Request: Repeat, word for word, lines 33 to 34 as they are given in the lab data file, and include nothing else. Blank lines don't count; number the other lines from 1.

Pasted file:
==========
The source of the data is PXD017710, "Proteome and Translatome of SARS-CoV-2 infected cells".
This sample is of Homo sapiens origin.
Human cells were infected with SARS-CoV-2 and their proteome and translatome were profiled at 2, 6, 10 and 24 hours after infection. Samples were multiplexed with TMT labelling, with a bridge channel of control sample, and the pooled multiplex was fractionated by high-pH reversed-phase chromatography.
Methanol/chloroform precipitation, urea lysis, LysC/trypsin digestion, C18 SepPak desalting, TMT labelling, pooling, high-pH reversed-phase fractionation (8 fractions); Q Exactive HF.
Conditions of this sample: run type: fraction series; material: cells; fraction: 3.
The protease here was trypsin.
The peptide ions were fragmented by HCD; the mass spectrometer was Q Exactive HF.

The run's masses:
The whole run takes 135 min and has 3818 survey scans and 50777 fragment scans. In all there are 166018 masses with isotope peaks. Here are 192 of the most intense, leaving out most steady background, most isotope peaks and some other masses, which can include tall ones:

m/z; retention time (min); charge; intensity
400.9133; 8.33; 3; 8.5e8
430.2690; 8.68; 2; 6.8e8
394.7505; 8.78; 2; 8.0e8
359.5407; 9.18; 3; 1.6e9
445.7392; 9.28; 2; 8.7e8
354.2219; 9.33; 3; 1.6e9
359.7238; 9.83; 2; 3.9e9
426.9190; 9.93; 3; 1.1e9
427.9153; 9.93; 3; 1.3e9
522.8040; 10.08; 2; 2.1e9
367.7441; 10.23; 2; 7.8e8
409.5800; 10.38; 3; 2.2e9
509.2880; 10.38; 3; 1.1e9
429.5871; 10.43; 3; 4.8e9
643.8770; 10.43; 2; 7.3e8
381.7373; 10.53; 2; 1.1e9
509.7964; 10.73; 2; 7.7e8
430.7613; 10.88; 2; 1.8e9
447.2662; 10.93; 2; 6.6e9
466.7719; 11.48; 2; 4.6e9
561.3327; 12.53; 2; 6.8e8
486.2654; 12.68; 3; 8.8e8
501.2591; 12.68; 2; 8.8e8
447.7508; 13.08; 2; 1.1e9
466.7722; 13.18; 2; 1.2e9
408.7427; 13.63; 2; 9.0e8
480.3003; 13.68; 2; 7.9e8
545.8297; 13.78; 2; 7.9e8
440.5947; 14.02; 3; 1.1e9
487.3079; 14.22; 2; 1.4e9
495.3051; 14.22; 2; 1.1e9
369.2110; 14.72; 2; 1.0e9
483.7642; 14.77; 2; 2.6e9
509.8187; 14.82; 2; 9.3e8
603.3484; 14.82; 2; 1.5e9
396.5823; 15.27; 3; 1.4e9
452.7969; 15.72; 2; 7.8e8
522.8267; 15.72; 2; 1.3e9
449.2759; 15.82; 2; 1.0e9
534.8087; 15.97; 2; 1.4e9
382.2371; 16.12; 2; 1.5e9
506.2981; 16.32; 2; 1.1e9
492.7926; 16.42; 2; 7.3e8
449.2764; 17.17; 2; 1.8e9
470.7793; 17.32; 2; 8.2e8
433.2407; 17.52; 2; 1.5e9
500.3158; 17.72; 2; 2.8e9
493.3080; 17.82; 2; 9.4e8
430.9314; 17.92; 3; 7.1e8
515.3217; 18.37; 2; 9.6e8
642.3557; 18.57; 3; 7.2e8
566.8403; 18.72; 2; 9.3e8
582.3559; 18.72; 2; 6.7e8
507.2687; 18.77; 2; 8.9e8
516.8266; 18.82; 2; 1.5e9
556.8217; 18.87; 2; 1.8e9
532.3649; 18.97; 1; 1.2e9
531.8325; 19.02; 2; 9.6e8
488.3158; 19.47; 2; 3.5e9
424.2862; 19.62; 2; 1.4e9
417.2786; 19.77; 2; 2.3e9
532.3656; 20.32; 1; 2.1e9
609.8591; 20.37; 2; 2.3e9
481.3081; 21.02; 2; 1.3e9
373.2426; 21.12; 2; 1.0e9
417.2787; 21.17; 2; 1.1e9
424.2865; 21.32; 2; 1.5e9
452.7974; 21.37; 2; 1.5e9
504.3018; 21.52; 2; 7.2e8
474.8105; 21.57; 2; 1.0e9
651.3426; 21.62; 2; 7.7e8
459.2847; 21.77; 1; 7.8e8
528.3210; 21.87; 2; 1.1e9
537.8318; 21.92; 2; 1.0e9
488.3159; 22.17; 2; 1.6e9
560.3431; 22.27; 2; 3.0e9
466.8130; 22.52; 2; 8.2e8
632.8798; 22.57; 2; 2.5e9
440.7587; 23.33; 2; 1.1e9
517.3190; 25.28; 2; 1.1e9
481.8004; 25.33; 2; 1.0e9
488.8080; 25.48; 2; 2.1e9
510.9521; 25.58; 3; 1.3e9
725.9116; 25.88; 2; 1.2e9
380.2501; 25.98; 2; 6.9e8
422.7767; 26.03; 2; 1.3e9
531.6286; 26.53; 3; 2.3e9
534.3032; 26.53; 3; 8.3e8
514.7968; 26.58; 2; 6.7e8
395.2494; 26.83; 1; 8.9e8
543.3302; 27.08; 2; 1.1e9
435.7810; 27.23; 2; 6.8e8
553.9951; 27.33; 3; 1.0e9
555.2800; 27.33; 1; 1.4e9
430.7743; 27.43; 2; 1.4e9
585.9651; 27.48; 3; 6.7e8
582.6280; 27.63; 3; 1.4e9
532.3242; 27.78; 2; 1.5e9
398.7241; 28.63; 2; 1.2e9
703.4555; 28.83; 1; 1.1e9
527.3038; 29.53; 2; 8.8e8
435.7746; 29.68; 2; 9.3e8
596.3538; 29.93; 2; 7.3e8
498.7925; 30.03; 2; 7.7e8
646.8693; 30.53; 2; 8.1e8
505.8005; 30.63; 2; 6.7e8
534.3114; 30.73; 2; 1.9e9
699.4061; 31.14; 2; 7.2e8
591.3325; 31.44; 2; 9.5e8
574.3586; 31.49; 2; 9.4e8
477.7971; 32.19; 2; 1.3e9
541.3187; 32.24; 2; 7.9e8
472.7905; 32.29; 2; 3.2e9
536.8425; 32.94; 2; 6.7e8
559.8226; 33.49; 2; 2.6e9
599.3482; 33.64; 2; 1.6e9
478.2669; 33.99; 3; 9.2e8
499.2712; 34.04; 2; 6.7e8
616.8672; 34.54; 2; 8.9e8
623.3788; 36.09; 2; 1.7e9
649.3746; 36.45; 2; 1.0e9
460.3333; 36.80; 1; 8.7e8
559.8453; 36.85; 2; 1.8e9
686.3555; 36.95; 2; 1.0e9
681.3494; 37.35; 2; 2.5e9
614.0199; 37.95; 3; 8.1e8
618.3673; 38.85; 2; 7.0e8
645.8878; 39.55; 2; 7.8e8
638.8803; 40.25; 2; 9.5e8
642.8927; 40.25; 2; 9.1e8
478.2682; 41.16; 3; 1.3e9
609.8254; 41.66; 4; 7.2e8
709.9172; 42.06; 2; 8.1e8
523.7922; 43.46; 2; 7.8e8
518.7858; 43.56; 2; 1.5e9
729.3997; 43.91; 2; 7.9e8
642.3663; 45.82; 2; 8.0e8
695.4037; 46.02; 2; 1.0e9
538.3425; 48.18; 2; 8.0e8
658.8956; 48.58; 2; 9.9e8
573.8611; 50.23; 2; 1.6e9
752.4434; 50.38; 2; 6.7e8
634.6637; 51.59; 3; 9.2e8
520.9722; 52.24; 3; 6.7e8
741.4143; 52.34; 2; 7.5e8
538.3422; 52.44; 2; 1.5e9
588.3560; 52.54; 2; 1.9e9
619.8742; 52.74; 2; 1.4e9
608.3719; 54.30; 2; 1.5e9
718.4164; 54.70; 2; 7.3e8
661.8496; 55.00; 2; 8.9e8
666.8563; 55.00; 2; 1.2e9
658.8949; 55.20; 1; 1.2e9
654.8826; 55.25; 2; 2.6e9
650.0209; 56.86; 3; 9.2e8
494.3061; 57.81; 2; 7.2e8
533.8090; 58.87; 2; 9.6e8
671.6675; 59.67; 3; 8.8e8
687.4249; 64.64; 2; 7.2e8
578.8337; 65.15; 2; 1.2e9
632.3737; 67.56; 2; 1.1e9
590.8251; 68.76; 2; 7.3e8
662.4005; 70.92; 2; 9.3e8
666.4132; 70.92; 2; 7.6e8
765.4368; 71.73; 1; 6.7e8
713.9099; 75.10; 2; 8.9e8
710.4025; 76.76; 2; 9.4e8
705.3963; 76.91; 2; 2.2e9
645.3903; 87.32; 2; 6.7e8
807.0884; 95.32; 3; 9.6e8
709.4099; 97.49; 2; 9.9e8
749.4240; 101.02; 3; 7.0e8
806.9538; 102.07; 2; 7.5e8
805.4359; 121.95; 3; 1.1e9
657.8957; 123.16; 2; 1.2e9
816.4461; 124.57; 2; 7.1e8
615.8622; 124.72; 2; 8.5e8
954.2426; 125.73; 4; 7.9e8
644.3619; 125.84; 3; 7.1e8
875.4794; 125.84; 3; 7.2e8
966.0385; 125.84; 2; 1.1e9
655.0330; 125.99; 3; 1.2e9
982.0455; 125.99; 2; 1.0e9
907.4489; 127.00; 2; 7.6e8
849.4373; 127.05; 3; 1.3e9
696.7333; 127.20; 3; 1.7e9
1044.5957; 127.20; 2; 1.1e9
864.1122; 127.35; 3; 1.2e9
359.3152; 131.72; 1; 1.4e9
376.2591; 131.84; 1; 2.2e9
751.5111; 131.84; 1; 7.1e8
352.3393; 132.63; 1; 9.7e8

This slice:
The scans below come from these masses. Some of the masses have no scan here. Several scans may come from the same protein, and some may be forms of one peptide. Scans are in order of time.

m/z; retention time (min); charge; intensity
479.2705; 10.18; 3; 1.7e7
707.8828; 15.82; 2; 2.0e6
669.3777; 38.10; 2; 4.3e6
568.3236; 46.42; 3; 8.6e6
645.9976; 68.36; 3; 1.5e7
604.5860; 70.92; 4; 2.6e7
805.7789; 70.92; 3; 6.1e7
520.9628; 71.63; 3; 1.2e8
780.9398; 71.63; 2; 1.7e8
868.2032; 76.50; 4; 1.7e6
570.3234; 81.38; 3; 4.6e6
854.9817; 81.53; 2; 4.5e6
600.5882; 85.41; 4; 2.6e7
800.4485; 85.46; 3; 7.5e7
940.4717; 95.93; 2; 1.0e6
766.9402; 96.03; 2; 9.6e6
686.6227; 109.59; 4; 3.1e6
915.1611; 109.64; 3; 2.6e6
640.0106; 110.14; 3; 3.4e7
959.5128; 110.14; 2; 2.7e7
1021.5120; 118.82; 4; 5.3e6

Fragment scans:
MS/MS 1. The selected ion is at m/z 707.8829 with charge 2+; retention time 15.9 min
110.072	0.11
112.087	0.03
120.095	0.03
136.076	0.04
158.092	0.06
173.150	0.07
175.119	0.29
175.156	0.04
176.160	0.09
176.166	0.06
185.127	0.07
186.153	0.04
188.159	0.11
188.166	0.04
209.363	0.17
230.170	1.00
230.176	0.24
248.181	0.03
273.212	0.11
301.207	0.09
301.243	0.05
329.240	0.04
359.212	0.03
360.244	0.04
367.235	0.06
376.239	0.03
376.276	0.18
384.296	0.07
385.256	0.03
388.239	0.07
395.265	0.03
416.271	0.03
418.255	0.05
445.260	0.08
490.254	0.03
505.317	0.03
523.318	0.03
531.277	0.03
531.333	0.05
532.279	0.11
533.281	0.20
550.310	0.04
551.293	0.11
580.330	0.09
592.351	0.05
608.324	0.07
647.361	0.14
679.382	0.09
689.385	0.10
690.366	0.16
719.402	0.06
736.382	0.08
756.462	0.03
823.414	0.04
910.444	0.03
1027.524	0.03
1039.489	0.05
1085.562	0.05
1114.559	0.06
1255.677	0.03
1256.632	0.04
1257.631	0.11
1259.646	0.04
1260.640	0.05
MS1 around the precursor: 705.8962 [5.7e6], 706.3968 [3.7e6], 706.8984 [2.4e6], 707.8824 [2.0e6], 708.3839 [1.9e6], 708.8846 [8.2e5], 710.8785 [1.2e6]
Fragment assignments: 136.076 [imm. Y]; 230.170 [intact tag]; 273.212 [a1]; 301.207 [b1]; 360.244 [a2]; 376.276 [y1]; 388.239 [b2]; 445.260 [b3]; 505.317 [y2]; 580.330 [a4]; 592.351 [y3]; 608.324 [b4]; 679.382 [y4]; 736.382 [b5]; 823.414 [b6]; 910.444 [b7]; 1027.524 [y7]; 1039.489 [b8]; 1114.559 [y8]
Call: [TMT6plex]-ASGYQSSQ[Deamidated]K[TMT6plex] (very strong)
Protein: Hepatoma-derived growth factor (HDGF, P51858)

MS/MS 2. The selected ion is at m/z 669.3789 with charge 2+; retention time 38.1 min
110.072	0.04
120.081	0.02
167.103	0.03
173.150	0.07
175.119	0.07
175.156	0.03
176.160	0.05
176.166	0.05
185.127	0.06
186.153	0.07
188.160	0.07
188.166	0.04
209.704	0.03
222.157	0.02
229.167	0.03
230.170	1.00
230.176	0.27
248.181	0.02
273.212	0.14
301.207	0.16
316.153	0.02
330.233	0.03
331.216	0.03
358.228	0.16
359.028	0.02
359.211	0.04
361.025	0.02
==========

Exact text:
501.2591; 12.68; 2; 8.8e8
447.7508; 13.08; 2; 1.1e9